Throughout the Outreach process, a diverse and active group of youth, aged 13 to 18 from public schools, private schools, and youth service groups citywide, sparked interest and excitement about Pasadena’s General Plan update among the under-20 crowd. The team designed a fun and fast-paced activities to elicit fresh, young ideas on the very same issues adults are considering: what do we love most about Pasadena, what would we like to see changed, and what is most important for our city’s future success?
The Pasadena Permit Center hosted a student art exhibit in partnership with the Armory Center for the Arts. A dozen inventive students created 3D, sculptural visions for Pasadena during an Armory class on architecture. The students were also treated to an evening reception, as well as commendations from the city council. James Rojas, an expert in U.S. Latino cultural influences on urban design, engaged teens across the city in a fun exercise that was half art, half city planning. The teens created 3D models of city buildings using recycled trinkets.
Remember the “slam books” we passed from friend to friend in middle school, documenting our answers to intriguing questions? They got their name when we “slammed” them shut, hiding our scrawls from unsuspecting teachers. Youth groups experimented with the slam book phenomenon this fall, passing notebooks around the city to collect comments on Pasadena’s future from the next generation. The pages came back covered with drawings, greetings and, most important, great input! The slam books were displayed at the November Open House and the written contents were included in the Outreach Summary Report appendix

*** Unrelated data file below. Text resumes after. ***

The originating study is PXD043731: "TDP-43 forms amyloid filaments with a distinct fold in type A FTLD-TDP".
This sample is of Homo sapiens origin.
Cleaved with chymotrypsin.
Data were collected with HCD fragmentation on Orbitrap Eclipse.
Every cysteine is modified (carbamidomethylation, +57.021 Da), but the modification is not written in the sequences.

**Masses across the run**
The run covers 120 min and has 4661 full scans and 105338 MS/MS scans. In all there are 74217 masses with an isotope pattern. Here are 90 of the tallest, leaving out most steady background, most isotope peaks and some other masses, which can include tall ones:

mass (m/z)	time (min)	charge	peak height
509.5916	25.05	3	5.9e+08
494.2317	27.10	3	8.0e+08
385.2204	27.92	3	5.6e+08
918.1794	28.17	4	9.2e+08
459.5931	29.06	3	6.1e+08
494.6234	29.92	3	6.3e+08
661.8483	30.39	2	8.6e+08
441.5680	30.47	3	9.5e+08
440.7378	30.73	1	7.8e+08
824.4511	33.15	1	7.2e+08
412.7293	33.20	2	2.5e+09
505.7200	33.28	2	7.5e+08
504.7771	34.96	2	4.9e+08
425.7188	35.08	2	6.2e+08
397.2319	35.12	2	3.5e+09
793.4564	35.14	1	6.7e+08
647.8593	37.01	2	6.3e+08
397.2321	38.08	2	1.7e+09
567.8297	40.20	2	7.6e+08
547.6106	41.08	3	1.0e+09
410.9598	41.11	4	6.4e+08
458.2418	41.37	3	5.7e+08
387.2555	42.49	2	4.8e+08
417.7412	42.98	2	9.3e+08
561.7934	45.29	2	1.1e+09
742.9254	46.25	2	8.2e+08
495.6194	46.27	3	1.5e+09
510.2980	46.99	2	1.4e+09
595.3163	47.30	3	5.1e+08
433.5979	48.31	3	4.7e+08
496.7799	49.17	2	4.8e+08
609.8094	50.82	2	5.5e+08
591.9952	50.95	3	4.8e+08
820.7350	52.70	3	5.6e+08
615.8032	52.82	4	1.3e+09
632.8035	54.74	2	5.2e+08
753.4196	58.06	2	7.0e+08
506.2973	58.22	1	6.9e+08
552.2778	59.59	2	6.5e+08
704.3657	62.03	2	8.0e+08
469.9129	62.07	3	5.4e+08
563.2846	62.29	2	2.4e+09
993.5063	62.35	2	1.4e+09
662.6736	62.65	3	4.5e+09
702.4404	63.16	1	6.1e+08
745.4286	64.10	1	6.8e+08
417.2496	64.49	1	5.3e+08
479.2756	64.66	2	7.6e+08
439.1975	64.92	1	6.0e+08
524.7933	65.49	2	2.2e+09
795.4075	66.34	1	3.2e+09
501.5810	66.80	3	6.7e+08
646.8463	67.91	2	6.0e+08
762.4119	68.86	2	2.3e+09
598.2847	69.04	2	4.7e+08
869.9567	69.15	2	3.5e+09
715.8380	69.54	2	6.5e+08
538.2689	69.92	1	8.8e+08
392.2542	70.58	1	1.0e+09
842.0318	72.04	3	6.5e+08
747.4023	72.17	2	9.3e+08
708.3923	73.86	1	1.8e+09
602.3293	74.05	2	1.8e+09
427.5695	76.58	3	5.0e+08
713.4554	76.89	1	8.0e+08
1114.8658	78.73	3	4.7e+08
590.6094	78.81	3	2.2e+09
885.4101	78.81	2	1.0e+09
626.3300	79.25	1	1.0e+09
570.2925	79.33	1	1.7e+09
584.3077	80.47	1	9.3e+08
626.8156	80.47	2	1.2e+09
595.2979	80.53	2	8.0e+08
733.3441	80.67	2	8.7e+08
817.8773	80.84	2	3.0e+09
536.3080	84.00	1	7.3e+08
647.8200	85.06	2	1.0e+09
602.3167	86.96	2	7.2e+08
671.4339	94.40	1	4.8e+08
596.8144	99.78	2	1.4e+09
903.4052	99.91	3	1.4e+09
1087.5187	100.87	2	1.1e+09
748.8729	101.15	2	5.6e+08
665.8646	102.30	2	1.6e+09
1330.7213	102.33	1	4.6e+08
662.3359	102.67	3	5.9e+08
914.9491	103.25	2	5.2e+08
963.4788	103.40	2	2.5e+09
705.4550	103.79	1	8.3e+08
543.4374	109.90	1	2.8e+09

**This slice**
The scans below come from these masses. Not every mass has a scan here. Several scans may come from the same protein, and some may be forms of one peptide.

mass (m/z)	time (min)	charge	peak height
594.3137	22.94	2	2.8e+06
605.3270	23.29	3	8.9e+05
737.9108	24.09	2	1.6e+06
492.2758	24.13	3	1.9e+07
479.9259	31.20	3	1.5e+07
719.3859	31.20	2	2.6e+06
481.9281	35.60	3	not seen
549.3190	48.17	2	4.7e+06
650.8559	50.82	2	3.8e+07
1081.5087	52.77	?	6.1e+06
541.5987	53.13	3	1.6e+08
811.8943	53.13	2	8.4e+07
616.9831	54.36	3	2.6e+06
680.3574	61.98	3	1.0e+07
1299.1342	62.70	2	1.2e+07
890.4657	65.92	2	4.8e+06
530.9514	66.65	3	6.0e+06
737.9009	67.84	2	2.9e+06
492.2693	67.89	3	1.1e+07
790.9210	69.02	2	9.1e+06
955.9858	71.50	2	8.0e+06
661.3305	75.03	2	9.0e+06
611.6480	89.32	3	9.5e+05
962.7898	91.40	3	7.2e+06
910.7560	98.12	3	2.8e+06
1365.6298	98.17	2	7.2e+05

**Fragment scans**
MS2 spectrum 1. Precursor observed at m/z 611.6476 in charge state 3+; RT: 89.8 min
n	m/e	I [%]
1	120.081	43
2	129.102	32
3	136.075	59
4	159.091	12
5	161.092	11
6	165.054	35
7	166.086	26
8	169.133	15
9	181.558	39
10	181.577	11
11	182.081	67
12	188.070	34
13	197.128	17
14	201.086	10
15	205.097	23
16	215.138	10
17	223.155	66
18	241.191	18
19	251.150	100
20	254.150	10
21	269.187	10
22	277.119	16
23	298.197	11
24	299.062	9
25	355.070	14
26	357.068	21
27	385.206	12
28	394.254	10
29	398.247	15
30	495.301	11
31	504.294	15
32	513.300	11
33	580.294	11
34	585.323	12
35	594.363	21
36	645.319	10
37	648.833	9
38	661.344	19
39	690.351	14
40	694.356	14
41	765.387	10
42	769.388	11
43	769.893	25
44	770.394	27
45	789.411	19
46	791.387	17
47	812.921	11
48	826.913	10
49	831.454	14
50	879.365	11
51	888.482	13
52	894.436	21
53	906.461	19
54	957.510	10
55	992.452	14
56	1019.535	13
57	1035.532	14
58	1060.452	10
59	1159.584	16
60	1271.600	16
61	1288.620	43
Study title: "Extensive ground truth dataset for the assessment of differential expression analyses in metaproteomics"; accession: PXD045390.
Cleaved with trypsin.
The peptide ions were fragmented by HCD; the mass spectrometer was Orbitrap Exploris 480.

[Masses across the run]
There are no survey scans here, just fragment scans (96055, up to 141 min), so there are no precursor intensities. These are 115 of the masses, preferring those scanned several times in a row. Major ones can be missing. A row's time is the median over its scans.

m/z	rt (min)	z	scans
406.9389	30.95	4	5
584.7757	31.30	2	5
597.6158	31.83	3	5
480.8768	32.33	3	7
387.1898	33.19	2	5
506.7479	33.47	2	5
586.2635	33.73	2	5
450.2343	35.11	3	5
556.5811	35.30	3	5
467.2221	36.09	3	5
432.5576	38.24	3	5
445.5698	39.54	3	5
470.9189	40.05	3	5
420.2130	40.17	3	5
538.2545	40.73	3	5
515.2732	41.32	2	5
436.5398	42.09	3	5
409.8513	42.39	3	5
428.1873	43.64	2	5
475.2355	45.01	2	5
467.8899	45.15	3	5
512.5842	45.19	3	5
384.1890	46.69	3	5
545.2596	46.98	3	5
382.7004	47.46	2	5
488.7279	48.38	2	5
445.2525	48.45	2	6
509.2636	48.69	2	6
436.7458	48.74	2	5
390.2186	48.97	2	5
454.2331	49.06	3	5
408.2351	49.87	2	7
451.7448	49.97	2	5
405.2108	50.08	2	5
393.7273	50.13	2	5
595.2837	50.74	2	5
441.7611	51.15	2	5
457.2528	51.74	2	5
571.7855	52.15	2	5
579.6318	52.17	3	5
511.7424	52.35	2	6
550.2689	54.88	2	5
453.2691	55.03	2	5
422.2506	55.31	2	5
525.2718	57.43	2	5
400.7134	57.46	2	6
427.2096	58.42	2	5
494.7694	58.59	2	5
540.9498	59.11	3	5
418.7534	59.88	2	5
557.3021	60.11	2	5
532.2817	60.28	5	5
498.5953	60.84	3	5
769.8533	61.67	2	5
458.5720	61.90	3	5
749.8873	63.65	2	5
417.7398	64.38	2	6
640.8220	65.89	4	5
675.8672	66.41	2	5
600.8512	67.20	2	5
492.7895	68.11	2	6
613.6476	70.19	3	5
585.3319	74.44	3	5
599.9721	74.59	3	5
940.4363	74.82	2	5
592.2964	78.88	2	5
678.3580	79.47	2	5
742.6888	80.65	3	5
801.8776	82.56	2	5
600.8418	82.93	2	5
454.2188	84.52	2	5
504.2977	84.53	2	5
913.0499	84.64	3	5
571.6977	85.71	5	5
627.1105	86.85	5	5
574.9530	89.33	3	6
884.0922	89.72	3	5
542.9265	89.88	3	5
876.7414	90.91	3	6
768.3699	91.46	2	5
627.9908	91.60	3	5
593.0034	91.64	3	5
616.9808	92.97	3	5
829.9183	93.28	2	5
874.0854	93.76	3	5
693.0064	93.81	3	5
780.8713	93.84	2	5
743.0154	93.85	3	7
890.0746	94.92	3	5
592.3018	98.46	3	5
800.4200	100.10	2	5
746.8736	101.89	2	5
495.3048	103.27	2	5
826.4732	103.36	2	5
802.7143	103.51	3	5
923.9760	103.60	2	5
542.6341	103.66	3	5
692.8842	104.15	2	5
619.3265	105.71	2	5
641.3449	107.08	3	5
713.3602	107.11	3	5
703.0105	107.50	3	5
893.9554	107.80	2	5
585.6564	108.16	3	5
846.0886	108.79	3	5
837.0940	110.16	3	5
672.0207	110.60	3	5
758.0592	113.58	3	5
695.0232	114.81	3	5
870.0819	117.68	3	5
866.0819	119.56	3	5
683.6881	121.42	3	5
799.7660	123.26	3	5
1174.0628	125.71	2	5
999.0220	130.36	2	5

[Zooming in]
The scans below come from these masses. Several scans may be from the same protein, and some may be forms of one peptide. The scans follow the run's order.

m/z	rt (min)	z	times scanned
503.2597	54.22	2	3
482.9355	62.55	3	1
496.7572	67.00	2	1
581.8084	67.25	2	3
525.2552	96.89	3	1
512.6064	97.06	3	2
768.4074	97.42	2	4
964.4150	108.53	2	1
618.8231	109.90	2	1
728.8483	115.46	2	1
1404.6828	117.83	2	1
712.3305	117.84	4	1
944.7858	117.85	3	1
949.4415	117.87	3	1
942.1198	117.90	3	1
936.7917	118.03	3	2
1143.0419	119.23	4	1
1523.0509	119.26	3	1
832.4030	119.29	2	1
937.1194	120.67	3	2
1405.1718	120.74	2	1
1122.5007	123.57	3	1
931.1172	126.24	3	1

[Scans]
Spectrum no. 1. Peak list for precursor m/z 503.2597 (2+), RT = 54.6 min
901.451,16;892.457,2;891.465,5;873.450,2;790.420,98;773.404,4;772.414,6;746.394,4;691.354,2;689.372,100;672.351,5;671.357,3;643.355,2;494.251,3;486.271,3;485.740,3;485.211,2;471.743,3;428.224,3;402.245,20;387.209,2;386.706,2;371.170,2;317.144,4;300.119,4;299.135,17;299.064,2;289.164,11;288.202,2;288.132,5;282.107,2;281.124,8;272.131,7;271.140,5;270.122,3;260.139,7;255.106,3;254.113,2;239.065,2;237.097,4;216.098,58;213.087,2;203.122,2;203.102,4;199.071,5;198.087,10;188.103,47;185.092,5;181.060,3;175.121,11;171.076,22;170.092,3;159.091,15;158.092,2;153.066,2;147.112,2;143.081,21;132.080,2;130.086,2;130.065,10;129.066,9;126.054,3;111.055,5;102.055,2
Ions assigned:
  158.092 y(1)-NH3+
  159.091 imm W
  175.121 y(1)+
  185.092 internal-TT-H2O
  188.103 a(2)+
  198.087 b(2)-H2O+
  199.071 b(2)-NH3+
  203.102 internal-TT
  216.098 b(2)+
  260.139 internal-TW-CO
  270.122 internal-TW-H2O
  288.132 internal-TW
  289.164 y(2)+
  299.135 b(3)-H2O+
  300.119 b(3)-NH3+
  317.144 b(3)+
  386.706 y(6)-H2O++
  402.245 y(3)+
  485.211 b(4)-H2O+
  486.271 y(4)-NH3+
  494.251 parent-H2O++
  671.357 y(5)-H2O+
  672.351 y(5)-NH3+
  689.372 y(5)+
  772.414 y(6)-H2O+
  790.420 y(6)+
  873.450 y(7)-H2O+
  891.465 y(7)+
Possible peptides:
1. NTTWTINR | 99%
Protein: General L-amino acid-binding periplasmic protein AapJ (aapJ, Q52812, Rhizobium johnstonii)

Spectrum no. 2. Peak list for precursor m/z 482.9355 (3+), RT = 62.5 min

In T-shirts and shorts, with cameras in hand, a team of young filmmakers, aged 13 to 18, roamed the city capturing “Pasadena Stories” as part of the 2009 General Plan Update. They interviewed Pasadenans, asking what do we love most about Pasadena? What would we like to change? Why should we all care?
On August 19, 2009, 22 high school and middle school students and several adults recruited from a variety of local schools, non-profit organizations, religious institutions, and community groups volunteered a hot summer day to take a youth version of the Gold Line MoveAbout tour. They gave Pasadena City staff members, Metro officials, and other adult volunteers their opinions on important topics such as the value of living near public transportation, the placement of open space, parks, and businesses, and the aesthetics of local art and architecture. From their meeting point at Del Mar Gold Line Station, these teens were given cameras, name tags, pens, and booklets in which they answered questions and wrote insightful comments about what works and what could be improved in Pasadena. As they moved from station to station, got out and walked around, and examined the environment, they were asked to take photographs of things they liked and didn’t like – horizontal shots of the “good” and vertical shots of the “bad”.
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